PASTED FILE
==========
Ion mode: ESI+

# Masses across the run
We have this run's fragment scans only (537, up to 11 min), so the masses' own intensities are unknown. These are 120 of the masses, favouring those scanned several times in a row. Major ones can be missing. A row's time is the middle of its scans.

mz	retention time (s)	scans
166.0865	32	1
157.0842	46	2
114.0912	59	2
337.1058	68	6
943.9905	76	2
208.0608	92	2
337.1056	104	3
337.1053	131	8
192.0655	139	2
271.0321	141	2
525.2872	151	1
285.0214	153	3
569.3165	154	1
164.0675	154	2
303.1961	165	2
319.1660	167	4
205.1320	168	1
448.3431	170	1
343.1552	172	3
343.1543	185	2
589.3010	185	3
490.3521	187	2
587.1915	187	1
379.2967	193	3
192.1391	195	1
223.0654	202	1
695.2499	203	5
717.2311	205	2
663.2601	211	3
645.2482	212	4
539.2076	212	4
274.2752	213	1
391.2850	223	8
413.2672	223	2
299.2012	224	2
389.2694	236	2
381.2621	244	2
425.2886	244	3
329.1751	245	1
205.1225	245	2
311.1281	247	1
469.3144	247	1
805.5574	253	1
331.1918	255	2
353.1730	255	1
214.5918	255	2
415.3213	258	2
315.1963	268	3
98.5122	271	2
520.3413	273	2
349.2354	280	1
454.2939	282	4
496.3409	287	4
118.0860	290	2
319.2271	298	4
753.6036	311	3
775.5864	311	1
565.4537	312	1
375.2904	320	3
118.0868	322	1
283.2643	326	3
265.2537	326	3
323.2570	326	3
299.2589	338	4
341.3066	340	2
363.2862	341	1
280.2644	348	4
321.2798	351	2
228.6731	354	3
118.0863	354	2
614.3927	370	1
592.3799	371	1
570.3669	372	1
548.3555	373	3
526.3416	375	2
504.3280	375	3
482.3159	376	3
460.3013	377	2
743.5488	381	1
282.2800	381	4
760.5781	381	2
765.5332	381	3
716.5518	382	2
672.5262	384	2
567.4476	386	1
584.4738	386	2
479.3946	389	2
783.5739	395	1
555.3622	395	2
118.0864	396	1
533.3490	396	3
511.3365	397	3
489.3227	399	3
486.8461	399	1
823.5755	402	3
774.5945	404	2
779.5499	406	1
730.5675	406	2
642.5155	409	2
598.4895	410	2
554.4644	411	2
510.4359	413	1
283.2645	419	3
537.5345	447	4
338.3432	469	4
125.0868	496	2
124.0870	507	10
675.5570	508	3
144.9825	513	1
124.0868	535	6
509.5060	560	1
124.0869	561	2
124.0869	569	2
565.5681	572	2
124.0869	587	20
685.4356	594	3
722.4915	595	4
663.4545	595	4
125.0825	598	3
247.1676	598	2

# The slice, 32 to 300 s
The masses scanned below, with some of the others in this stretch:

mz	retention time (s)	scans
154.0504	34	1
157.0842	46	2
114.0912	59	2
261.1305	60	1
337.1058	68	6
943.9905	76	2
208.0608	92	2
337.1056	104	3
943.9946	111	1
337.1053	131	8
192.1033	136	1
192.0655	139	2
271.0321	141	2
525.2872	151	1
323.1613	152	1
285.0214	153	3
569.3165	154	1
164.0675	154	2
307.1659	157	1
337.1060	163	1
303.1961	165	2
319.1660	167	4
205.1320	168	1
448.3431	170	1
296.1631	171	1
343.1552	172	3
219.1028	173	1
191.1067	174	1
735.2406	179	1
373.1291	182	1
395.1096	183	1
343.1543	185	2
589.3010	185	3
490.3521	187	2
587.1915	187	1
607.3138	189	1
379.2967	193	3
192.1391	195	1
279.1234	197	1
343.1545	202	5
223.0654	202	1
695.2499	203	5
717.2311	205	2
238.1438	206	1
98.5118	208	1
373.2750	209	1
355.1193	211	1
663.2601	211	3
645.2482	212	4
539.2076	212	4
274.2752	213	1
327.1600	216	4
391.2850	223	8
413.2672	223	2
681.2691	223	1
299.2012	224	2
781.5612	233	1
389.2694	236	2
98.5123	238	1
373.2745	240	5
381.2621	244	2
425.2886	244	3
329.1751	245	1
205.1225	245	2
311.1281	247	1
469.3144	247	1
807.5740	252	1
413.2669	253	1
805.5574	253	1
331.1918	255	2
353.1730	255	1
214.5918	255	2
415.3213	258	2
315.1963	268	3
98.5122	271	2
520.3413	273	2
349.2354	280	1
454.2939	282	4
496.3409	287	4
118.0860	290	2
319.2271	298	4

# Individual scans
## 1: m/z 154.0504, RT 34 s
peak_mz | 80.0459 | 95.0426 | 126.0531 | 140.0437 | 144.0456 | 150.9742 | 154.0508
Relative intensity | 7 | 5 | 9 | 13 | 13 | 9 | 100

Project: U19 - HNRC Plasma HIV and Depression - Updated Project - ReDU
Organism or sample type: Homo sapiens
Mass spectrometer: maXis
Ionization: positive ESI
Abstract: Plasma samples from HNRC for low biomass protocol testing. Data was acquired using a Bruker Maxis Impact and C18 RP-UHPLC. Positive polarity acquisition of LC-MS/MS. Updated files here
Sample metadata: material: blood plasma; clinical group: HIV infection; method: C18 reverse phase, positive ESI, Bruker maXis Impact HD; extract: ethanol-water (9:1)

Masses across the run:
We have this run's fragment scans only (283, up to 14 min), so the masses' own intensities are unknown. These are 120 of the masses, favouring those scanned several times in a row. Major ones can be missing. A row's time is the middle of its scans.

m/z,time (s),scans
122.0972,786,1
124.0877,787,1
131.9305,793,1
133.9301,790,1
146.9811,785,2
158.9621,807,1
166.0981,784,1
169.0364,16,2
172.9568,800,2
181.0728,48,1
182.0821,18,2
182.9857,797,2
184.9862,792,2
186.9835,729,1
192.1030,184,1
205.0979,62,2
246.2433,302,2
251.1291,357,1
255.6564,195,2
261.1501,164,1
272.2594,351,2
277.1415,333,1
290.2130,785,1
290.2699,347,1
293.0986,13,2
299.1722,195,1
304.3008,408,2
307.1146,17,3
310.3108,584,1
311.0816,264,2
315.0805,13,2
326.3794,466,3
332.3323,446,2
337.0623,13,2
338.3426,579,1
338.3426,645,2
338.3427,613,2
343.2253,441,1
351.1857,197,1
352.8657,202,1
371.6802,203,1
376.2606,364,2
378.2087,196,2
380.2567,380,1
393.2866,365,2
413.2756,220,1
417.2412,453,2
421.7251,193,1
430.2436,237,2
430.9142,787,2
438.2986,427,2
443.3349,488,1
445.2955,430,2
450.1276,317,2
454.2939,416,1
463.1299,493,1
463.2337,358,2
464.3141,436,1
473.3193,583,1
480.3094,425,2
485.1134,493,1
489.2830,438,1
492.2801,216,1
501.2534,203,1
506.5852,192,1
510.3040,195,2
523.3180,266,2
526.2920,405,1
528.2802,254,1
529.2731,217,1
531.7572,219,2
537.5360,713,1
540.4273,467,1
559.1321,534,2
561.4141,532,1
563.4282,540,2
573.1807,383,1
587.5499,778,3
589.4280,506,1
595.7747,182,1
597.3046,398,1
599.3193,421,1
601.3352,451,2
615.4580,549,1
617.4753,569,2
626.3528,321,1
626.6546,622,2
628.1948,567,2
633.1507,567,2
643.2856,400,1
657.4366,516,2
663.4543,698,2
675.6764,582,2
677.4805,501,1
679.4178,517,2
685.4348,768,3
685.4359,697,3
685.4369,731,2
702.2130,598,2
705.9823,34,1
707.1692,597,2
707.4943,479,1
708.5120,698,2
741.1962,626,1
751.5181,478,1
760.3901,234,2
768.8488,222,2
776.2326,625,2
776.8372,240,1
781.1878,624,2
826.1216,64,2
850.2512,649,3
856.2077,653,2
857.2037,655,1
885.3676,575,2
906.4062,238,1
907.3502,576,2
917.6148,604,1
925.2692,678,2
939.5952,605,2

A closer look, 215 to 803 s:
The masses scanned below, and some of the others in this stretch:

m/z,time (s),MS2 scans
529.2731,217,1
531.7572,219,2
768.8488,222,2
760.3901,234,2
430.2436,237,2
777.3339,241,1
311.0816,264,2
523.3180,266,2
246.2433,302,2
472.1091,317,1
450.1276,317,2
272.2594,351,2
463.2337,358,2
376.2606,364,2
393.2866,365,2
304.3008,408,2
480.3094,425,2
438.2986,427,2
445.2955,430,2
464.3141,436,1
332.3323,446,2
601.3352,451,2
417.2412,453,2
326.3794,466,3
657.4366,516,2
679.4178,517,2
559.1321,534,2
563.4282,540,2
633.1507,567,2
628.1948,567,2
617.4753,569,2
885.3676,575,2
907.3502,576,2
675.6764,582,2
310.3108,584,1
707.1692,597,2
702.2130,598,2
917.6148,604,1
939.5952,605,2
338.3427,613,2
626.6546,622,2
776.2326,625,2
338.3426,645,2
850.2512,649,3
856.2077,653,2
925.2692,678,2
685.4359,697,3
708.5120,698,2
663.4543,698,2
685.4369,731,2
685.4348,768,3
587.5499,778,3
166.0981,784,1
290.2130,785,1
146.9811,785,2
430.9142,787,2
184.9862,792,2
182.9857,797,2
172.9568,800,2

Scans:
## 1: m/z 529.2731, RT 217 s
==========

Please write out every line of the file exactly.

Ion mode: ESI+

# Masses across the run
We have this run's fragment scans only (537, up to 11 min), so the masses' own intensities are unknown. These are 120 of the masses, favouring those scanned several times in a row. Major ones can be missing. A row's time is the middle of its scans.

mz	retention time (s)	scans
166.0865	32	1
157.0842	46	2
114.0912	59	2
337.1058	68	6
943.9905	76	2
208.0608	92	2
337.1056	104	3
337.1053	131	8
192.0655	139	2
271.0321	141	2
525.2872	151	1
285.0214	153	3
569.3165	154	1
164.0675	154	2
303.1961	165	2
319.1660	167	4
205.1320	168	1
448.3431	170	1
343.1552	172	3
343.1543	185	2
589.3010	185	3
490.3521	187	2
587.1915	187	1
379.2967	193	3
192.1391	195	1
223.0654	202	1
695.2499	203	5
717.2311	205	2
663.2601	211	3
645.2482	212	4
539.2076	212	4
274.2752	213	1
391.2850	223	8
413.2672	223	2
299.2012	224	2
389.2694	236	2
381.2621	244	2
425.2886	244	3
329.1751	245	1
205.1225	245	2
311.1281	247	1
469.3144	247	1
805.5574	253	1
331.1918	255	2
353.1730	255	1
214.5918	255	2
415.3213	258	2
315.1963	268	3
98.5122	271	2
520.3413	273	2
349.2354	280	1
454.2939	282	4
496.3409	287	4
118.0860	290	2
319.2271	298	4
753.6036	311	3
775.5864	311	1
565.4537	312	1
375.2904	320	3
118.0868	322	1
283.2643	326	3
265.2537	326	3
323.2570	326	3
299.2589	338	4
341.3066	340	2
363.2862	341	1
280.2644	348	4
321.2798	351	2
228.6731	354	3
118.0863	354	2
614.3927	370	1
592.3799	371	1
570.3669	372	1
548.3555	373	3
526.3416	375	2
504.3280	375	3
482.3159	376	3
460.3013	377	2
743.5488	381	1
282.2800	381	4
760.5781	381	2
765.5332	381	3
716.5518	382	2
672.5262	384	2
567.4476	386	1
584.4738	386	2
479.3946	389	2
783.5739	395	1
555.3622	395	2
118.0864	396	1
533.3490	396	3
511.3365	397	3
489.3227	399	3
486.8461	399	1
823.5755	402	3
774.5945	404	2
779.5499	406	1
730.5675	406	2
642.5155	409	2
598.4895	410	2
554.4644	411	2
510.4359	413	1
283.2645	419	3
537.5345	447	4
338.3432	469	4
125.0868	496	2
124.0870	507	10
675.5570	508	3
144.9825	513	1
124.0868	535	6
509.5060	560	1
124.0869	561	2
124.0869	569	2
565.5681	572	2
124.0869	587	20
685.4356	594	3
722.4915	595	4
663.4545	595	4
125.0825	598	3
247.1676	598	2

# The slice, 32 to 300 s
The masses scanned below, with some of the others in this stretch:

mz	retention time (s)	scans
154.0504	34	1
157.0842	46	2
114.0912	59	2
261.1305	60	1
337.1058	68	6
943.9905	76	2
208.0608	92	2
337.1056	104	3
943.9946	111	1
337.1053	131	8
192.1033	136	1
192.0655	139	2
271.0321	141	2
525.2872	151	1
323.1613	152	1
285.0214	153	3
569.3165	154	1
164.0675	154	2
307.1659	157	1
337.1060	163	1
303.1961	165	2
319.1660	167	4
205.1320	168	1
448.3431	170	1
296.1631	171	1
343.1552	172	3
219.1028	173	1
191.1067	174	1
735.2406	179	1
373.1291	182	1
395.1096	183	1
343.1543	185	2
589.3010	185	3
490.3521	187	2
587.1915	187	1
607.3138	189	1
379.2967	193	3
192.1391	195	1
279.1234	197	1
343.1545	202	5
223.0654	202	1
695.2499	203	5
717.2311	205	2
238.1438	206	1
98.5118	208	1
373.2750	209	1
355.1193	211	1
663.2601	211	3
645.2482	212	4
539.2076	212	4
274.2752	213	1
327.1600	216	4
391.2850	223	8
413.2672	223	2
681.2691	223	1
299.2012	224	2
781.5612	233	1
389.2694	236	2
98.5123	238	1
373.2745	240	5
381.2621	244	2
425.2886	244	3
329.1751	245	1
205.1225	245	2
311.1281	247	1
469.3144	247	1
807.5740	252	1
413.2669	253	1
805.5574	253	1
331.1918	255	2
353.1730	255	1
214.5918	255	2
415.3213	258	2
315.1963	268	3
98.5122	271	2
520.3413	273	2
349.2354	280	1
454.2939	282	4
496.3409	287	4
118.0860	290	2
319.2271	298	4

# Individual scans
## 1: m/z 154.0504, RT 34 s
peak_mz | 80.0459 | 95.0426 | 126.0531 | 140.0437 | 144.0456 | 150.9742 | 154.0508
Relative intensity | 7 | 5 | 9 | 13 | 13 | 9 | 100

Project: U19 - HNRC Plasma HIV and Depression - Updated Project - ReDU
Organism or sample type: Homo sapiens
Mass spectrometer: maXis
Ionization: positive ESI
Abstract: Plasma samples from HNRC for low biomass protocol testing. Data was acquired using a Bruker Maxis Impact and C18 RP-UHPLC. Positive polarity acquisition of LC-MS/MS. Updated files here
Sample metadata: material: blood plasma; clinical group: HIV infection; method: C18 reverse phase, positive ESI, Bruker maXis Impact HD; extract: ethanol-water (9:1)

Masses across the run:
We have this run's fragment scans only (283, up to 14 min), so the masses' own intensities are unknown. These are 120 of the masses, favouring those scanned several times in a row. Major ones can be missing. A row's time is the middle of its scans.

m/z,time (s),scans
122.0972,786,1
124.0877,787,1
131.9305,793,1
133.9301,790,1
146.9811,785,2
158.9621,807,1
166.0981,784,1
169.0364,16,2
172.9568,800,2
181.0728,48,1
182.0821,18,2
182.9857,797,2
184.9862,792,2
186.9835,729,1
192.1030,184,1
205.0979,62,2
246.2433,302,2
251.1291,357,1
255.6564,195,2
261.1501,164,1
272.2594,351,2
277.1415,333,1
290.2130,785,1
290.2699,347,1
293.0986,13,2
299.1722,195,1
304.3008,408,2
307.1146,17,3
310.3108,584,1
311.0816,264,2
315.0805,13,2
326.3794,466,3
332.3323,446,2
337.0623,13,2
338.3426,579,1
338.3426,645,2
338.3427,613,2
343.2253,441,1
351.1857,197,1
352.8657,202,1
371.6802,203,1
376.2606,364,2
378.2087,196,2
380.2567,380,1
393.2866,365,2
413.2756,220,1
417.2412,453,2
421.7251,193,1
430.2436,237,2
430.9142,787,2
438.2986,427,2
443.3349,488,1
445.2955,430,2
450.1276,317,2
454.2939,416,1
463.1299,493,1
463.2337,358,2
464.3141,436,1
473.3193,583,1
480.3094,425,2
485.1134,493,1
489.2830,438,1
492.2801,216,1
501.2534,203,1
506.5852,192,1
510.3040,195,2
523.3180,266,2
526.2920,405,1
528.2802,254,1
529.2731,217,1
531.7572,219,2
537.5360,713,1
540.4273,467,1
559.1321,534,2
561.4141,532,1
563.4282,540,2
573.1807,383,1
587.5499,778,3
589.4280,506,1
595.7747,182,1
597.3046,398,1
599.3193,421,1
601.3352,451,2
615.4580,549,1
617.4753,569,2
626.3528,321,1
626.6546,622,2
628.1948,567,2
633.1507,567,2
643.2856,400,1
657.4366,516,2
663.4543,698,2
675.6764,582,2
677.4805,501,1
679.4178,517,2
685.4348,768,3
685.4359,697,3
685.4369,731,2
702.2130,598,2
705.9823,34,1
707.1692,597,2
707.4943,479,1
708.5120,698,2
741.1962,626,1
751.5181,478,1
760.3901,234,2
768.8488,222,2
776.2326,625,2
776.8372,240,1
781.1878,624,2
826.1216,64,2
850.2512,649,3
856.2077,653,2
857.2037,655,1
885.3676,575,2
906.4062,238,1
907.3502,576,2
917.6148,604,1
925.2692,678,2
939.5952,605,2

A closer look, 215 to 803 s:
The masses scanned below, and some of the others in this stretch:

m/z,time (s),MS2 scans
529.2731,217,1
531.7572,219,2
768.8488,222,2
760.3901,234,2
430.2436,237,2
777.3339,241,1
311.0816,264,2
523.3180,266,2
246.2433,302,2
472.1091,317,1
450.1276,317,2
272.2594,351,2
463.2337,358,2
376.2606,364,2
393.2866,365,2
304.3008,408,2
480.3094,425,2
438.2986,427,2
445.2955,430,2
464.3141,436,1
332.3323,446,2
601.3352,451,2
417.2412,453,2
326.3794,466,3
657.4366,516,2
679.4178,517,2
559.1321,534,2
563.4282,540,2
633.1507,567,2
628.1948,567,2
617.4753,569,2
885.3676,575,2
907.3502,576,2
675.6764,582,2
310.3108,584,1
707.1692,597,2
702.2130,598,2
917.6148,604,1
939.5952,605,2
338.3427,613,2
626.6546,622,2
776.2326,625,2
338.3426,645,2
850.2512,649,3
856.2077,653,2
925.2692,678,2
685.4359,697,3
708.5120,698,2
663.4543,698,2
685.4369,731,2
685.4348,768,3
587.5499,778,3
166.0981,784,1
290.2130,785,1
146.9811,785,2
430.9142,787,2
184.9862,792,2
182.9857,797,2
172.9568,800,2

Scans:
## 1: m/z 529.2731, RT 217 s